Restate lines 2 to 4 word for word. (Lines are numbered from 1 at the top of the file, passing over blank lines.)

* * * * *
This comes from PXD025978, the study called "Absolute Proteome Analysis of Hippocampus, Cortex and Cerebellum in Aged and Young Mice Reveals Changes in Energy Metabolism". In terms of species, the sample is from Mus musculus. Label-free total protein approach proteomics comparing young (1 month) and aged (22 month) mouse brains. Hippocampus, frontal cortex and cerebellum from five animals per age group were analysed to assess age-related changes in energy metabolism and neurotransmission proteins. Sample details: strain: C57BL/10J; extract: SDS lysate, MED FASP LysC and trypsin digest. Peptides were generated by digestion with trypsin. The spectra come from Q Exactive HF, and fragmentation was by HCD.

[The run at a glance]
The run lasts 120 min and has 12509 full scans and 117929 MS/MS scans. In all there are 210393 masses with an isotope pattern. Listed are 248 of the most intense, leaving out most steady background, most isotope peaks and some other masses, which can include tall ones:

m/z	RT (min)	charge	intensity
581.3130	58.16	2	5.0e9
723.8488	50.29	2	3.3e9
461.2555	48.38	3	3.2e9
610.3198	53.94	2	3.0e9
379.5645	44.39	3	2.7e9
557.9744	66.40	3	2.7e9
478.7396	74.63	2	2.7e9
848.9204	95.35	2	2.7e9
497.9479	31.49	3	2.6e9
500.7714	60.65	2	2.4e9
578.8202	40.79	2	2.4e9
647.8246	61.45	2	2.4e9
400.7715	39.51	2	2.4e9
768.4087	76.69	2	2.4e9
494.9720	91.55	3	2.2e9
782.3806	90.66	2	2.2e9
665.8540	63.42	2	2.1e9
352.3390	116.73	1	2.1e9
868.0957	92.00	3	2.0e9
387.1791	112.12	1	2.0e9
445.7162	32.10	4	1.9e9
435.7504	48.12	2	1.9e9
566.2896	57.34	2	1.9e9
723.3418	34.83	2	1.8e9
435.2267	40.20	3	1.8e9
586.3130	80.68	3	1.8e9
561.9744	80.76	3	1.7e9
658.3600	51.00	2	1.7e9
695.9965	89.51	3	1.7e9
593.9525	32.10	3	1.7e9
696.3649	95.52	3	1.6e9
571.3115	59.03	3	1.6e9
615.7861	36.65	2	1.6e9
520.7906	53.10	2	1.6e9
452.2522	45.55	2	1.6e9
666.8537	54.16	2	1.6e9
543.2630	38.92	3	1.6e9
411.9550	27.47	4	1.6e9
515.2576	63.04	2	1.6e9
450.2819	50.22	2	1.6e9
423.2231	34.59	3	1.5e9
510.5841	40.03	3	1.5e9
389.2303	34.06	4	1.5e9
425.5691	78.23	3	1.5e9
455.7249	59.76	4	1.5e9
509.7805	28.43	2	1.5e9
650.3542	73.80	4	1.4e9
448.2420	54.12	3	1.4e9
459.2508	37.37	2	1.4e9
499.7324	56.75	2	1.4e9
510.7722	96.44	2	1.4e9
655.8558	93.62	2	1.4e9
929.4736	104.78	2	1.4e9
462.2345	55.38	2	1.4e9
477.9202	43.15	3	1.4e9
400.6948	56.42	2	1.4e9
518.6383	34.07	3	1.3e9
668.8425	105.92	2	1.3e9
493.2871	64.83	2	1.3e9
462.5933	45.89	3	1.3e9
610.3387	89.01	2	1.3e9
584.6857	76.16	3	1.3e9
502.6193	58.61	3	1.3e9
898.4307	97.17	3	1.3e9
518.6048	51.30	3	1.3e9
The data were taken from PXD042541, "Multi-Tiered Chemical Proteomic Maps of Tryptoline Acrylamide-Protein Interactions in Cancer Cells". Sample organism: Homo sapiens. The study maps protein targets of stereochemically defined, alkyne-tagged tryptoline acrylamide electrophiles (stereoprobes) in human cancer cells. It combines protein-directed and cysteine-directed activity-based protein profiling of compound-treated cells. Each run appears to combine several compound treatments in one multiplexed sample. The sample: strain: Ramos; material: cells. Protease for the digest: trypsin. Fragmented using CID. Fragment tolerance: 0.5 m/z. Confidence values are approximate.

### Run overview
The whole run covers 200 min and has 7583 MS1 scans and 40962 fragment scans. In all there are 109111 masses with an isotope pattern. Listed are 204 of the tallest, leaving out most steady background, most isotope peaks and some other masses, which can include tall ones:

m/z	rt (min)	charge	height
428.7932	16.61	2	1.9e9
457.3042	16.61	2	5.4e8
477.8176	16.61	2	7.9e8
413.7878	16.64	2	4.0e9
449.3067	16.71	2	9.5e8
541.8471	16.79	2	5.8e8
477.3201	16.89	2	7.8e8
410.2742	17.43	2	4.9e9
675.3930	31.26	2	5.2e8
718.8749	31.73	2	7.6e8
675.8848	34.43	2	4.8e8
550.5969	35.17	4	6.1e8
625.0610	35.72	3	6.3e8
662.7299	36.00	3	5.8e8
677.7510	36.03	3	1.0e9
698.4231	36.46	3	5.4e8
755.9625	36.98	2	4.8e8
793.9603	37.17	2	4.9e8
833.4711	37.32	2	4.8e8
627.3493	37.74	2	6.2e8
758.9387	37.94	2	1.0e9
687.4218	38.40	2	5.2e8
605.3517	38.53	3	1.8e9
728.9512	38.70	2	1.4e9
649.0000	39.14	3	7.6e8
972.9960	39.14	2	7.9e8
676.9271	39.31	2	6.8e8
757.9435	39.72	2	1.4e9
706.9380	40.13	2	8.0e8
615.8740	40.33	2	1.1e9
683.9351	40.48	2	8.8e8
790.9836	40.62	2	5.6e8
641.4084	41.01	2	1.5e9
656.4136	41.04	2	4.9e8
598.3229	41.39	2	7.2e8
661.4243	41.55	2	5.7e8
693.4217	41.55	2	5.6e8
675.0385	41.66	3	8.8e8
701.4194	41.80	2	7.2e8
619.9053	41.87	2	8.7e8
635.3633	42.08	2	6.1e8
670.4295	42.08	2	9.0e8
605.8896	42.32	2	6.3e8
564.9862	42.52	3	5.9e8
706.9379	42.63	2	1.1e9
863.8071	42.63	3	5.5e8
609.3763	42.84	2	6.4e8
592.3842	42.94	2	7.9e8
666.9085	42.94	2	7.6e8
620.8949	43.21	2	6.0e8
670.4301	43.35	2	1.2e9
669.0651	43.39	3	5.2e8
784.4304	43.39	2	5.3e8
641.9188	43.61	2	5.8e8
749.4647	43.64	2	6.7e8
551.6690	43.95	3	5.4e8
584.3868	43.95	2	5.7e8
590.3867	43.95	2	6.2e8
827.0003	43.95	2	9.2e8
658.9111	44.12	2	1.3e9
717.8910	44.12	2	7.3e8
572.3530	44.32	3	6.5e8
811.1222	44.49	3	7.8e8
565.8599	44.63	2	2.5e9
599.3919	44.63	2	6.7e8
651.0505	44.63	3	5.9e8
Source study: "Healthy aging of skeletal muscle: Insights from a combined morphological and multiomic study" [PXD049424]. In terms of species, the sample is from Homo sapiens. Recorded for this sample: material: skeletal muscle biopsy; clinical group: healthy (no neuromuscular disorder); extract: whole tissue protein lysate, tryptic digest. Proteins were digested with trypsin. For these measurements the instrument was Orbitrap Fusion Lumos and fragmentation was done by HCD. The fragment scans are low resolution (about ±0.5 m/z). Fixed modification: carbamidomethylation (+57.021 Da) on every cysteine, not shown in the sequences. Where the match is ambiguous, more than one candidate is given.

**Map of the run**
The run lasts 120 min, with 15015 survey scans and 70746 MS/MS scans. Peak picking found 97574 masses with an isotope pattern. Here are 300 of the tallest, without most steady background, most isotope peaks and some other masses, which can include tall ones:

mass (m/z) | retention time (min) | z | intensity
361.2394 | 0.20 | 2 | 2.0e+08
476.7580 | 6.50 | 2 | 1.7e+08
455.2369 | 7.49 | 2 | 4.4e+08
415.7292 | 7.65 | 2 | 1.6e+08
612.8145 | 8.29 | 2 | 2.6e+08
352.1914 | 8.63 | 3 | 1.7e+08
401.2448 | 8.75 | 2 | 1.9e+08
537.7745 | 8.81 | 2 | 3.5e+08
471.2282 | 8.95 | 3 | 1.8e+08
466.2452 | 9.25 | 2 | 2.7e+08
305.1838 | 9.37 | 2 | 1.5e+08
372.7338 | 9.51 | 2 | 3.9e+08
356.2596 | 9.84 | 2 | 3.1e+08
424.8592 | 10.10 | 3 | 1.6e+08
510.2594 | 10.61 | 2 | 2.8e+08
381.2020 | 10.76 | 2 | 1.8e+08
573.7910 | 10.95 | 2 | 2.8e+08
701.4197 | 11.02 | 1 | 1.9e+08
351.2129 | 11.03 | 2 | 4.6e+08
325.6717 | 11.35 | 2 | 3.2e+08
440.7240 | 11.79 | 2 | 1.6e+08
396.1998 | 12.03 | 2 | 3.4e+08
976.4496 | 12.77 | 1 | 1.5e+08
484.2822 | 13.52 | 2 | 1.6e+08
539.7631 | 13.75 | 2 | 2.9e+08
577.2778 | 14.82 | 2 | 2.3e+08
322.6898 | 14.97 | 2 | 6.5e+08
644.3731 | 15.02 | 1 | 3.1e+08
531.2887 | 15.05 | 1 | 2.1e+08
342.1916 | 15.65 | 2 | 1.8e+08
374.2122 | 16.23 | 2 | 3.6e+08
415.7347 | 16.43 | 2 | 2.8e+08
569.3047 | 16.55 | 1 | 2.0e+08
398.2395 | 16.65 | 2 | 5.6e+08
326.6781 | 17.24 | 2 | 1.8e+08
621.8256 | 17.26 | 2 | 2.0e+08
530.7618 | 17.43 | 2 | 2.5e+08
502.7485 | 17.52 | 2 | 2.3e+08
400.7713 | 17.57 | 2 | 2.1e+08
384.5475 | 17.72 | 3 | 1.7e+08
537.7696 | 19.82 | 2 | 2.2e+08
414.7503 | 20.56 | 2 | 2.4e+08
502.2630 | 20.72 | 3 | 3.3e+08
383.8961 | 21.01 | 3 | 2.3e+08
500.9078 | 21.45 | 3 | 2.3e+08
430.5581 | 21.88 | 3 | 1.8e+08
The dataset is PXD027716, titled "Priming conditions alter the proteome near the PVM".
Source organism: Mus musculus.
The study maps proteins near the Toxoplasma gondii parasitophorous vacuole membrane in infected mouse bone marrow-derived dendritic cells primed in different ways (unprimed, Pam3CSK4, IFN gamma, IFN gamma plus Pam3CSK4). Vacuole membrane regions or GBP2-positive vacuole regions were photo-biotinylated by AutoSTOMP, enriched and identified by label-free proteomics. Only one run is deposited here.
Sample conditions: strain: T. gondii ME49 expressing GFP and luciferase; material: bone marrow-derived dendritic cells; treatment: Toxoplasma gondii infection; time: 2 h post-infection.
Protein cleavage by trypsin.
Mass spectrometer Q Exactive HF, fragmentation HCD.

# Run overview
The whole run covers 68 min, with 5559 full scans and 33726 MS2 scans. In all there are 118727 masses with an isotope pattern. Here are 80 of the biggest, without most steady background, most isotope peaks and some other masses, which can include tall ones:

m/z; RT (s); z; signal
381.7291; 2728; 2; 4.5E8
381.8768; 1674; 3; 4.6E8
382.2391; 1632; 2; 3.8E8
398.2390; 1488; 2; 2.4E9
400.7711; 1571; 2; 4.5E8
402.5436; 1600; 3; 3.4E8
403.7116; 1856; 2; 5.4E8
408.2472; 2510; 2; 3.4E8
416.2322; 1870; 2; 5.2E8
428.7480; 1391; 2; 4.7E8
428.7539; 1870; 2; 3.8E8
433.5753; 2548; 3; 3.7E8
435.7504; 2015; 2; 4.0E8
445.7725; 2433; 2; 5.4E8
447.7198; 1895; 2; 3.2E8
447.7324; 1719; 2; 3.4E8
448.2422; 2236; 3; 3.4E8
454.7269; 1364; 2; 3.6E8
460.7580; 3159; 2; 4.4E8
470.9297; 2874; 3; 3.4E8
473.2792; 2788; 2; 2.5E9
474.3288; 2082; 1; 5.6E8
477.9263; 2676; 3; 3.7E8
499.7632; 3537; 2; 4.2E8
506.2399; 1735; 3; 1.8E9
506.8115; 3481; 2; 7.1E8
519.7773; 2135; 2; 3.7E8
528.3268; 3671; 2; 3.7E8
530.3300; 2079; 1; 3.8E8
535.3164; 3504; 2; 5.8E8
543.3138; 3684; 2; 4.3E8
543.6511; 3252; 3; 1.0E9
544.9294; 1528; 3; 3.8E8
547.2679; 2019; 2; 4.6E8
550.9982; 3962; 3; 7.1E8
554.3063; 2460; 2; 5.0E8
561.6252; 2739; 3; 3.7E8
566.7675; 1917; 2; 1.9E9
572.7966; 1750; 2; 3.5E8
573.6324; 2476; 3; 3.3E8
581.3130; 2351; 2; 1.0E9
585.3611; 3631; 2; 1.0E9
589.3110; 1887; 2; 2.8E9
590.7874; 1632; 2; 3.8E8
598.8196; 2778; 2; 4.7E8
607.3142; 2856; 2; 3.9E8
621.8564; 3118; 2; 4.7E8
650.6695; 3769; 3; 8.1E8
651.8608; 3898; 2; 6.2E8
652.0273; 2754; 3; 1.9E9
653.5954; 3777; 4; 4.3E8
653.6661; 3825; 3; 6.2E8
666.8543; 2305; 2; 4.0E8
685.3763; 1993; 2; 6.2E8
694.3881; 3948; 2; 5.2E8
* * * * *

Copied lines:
[The run at a glance]
The run lasts 120 min and has 12509 full scans and 117929 MS/MS scans. In all there are 210393 masses with an isotope pattern. Listed are 248 of the most intense, leaving out most steady background, most isotope peaks and some other masses, which can include tall ones:

m/z	RT (min)	charge	intensity